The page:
The software,, can now be accessed through commonly used development tools, including Eclipse and Microsoft's Visual Studio. It also adds support for different communications and performance-tracking protocols.
Artix is designed to connect existing applications into a services-oriented architecture. Andesign allows programs to be reused and combined with different applications, said Eric Newcomer, Iona's chief technology officer.
For example, using Artix, a programmer can integrate a mainframe database to other applications and define different levels of security or required performance. The update allows customers to use the Web Services Distributed Management protocol to track the performance of applications and add "high-availability" features to prevent system crashes, Newcomer said.
Iona's main customer base is made up of companies that invested in a middleware system called Common Object Request Broker Architecture, or CORBA. These applications are still in use, but new applications are typically created with different integration methods and modern development tools built around Web services protocols.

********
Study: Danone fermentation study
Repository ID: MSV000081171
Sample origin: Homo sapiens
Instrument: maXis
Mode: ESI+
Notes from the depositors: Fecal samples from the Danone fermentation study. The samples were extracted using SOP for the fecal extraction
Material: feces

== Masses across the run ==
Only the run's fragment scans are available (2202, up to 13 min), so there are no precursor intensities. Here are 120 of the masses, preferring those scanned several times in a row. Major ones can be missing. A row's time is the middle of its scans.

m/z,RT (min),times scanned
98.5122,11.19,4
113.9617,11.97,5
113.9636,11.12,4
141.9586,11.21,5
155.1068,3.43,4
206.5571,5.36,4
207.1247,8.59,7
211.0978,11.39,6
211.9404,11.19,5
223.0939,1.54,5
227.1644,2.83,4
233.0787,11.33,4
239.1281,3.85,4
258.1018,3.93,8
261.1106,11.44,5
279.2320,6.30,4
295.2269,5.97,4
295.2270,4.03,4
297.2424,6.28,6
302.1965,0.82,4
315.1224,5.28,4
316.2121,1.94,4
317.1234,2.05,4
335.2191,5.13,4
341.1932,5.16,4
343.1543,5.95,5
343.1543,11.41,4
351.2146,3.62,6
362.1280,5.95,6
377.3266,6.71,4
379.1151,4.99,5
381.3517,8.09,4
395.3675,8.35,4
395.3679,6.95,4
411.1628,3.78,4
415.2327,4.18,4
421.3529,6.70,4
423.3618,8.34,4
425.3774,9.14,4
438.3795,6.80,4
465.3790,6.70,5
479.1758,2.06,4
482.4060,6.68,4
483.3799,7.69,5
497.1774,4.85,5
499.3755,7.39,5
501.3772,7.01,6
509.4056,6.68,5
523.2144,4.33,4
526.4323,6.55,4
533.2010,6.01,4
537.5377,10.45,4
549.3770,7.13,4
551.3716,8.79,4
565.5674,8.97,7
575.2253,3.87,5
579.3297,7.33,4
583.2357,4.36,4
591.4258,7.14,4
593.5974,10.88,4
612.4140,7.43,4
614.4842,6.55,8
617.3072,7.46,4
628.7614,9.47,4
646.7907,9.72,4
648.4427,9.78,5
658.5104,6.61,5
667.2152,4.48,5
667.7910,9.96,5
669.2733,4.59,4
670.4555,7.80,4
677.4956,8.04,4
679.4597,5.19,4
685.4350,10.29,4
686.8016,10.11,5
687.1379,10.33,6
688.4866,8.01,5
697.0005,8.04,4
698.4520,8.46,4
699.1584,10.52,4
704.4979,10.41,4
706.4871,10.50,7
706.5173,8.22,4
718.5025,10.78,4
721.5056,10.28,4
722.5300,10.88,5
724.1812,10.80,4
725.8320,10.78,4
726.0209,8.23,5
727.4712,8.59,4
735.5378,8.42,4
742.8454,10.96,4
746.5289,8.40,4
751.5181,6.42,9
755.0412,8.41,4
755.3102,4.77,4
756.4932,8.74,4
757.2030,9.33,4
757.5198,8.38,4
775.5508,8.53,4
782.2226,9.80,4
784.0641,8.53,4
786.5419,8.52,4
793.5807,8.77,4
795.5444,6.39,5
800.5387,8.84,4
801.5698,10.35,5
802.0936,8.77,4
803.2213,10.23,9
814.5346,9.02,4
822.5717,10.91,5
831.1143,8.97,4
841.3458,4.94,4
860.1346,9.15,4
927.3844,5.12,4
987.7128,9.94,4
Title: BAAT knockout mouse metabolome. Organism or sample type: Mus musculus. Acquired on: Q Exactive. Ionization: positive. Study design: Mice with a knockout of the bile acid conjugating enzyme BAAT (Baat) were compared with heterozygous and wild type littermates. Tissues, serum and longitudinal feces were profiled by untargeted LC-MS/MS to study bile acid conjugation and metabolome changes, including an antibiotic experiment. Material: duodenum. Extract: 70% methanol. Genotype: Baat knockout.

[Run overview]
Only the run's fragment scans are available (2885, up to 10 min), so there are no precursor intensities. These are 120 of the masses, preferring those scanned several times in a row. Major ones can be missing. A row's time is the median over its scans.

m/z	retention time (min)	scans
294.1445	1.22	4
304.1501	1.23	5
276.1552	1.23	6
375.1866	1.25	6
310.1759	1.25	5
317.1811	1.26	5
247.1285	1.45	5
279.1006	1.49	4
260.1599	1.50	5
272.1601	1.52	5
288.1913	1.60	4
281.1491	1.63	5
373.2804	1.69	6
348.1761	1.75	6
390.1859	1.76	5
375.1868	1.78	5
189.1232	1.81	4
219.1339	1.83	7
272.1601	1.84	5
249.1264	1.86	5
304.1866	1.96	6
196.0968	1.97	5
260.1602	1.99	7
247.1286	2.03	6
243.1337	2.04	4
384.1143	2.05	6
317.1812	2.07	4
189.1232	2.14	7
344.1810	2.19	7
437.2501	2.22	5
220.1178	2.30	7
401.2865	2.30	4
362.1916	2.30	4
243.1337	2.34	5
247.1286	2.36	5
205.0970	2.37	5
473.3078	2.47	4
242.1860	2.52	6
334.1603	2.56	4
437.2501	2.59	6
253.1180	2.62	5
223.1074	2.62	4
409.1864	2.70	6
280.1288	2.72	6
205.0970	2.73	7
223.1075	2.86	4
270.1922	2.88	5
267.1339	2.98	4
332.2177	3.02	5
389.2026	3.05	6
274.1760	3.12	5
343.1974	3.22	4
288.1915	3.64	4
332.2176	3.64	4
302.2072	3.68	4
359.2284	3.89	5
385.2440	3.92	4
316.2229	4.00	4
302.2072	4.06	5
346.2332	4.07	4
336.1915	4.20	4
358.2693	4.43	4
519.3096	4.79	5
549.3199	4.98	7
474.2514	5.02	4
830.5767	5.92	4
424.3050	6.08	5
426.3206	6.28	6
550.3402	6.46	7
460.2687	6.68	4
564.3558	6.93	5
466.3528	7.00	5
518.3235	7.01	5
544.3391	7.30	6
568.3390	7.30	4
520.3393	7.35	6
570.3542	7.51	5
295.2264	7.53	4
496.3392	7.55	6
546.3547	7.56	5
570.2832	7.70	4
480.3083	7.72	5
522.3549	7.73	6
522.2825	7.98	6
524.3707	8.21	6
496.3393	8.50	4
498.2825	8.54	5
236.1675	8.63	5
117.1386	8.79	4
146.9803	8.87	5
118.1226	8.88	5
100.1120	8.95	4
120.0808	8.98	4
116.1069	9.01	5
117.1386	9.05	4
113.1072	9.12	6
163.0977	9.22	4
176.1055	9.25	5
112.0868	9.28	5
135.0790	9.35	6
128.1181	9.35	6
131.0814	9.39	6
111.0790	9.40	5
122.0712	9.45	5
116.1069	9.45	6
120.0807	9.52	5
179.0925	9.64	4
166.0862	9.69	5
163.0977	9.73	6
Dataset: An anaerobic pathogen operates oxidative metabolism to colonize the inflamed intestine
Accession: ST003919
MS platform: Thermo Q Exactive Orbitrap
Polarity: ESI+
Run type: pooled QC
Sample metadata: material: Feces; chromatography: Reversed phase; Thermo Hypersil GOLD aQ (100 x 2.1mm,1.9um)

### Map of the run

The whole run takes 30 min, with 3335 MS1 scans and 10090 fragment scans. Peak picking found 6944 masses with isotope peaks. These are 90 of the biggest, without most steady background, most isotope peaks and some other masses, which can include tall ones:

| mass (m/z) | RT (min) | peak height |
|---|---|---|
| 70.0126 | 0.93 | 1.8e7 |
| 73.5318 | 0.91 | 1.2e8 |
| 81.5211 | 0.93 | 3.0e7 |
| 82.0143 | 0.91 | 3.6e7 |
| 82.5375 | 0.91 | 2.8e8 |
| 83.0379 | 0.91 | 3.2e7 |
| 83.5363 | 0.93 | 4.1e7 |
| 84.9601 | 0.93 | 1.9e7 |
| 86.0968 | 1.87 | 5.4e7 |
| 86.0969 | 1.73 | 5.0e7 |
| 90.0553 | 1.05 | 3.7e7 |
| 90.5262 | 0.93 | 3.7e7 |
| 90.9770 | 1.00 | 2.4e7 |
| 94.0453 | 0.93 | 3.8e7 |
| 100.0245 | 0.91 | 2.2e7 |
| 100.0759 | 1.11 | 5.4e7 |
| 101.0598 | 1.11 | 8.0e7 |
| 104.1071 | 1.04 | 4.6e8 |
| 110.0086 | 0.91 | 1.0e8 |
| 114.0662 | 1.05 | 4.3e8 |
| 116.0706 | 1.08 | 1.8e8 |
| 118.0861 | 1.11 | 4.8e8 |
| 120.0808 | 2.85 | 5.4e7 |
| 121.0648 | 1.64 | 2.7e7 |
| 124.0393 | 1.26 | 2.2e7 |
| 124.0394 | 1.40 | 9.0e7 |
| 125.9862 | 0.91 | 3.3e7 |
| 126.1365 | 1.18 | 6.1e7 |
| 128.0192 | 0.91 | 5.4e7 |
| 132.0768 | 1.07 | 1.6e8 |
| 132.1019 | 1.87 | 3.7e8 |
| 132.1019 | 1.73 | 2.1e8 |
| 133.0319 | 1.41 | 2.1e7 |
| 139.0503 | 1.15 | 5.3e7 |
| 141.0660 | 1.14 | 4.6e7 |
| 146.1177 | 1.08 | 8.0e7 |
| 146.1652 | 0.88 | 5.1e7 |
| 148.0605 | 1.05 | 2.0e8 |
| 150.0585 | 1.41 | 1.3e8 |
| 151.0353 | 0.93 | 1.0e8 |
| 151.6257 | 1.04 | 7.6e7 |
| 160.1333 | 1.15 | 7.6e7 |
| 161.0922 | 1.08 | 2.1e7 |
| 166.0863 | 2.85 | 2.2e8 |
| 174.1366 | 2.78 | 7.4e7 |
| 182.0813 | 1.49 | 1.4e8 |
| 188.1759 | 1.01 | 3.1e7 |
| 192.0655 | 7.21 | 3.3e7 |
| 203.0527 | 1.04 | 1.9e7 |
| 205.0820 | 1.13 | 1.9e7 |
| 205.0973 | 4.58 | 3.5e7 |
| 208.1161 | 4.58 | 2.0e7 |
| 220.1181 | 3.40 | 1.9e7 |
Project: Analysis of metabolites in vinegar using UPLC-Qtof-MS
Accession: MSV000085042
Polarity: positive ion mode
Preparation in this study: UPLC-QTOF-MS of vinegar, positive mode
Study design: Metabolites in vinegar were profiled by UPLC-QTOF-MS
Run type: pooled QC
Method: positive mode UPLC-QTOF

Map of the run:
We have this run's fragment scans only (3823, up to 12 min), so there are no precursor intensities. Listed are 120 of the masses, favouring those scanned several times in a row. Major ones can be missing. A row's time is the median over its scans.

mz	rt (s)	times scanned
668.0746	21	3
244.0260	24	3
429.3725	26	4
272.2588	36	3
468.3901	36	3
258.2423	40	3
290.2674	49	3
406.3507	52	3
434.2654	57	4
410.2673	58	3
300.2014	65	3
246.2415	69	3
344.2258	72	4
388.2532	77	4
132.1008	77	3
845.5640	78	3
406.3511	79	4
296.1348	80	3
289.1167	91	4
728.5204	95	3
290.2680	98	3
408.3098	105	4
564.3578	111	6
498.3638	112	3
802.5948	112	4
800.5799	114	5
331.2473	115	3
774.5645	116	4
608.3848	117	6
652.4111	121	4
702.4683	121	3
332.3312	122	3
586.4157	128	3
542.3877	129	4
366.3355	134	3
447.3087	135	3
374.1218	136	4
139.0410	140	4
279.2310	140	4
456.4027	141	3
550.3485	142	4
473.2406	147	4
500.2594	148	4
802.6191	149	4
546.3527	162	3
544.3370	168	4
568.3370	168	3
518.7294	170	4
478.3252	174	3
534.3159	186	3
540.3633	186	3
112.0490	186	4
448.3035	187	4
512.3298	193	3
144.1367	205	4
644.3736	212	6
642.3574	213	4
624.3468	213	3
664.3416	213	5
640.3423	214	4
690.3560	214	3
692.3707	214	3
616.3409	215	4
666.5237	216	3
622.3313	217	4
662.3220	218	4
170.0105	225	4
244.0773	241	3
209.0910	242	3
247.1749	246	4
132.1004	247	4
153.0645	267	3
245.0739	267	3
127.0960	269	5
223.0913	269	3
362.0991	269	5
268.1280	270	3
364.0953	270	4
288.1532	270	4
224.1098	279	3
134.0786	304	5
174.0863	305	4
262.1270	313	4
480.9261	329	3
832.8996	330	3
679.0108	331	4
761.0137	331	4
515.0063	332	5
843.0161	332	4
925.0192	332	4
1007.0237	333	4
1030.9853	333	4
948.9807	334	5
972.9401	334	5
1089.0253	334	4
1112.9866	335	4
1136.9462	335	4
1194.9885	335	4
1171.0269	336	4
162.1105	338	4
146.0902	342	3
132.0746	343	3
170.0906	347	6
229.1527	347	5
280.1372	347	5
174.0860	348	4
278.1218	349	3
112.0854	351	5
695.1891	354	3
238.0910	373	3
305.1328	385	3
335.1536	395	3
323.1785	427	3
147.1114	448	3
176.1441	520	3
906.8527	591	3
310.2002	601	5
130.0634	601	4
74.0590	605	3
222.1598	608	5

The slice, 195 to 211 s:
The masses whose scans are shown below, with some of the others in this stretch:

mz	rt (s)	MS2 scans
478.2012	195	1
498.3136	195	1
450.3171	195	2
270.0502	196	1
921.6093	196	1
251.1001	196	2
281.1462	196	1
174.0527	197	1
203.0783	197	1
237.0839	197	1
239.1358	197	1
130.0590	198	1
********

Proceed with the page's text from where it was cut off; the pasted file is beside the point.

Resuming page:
"When we talk to large customers, one of the biggest inhibitors to a services-oriented architecture is getting existing systems to play," Newcomer said. "The niche we are going after is legacy applications participating in an SOA."
Iona calls Artix a "high-end enterprise service bus," a category of integration software that uses standard protocols, such as Java messaging and Web services, to move data and transactions among different applications. Artix can add "quality of service" features to track application performance and run with existing messaging systems, Newcomer said.
Artix represents about 10 percent of Iona's revenue. Pricing for Artix 3.0 begins at $10,000 per server processor.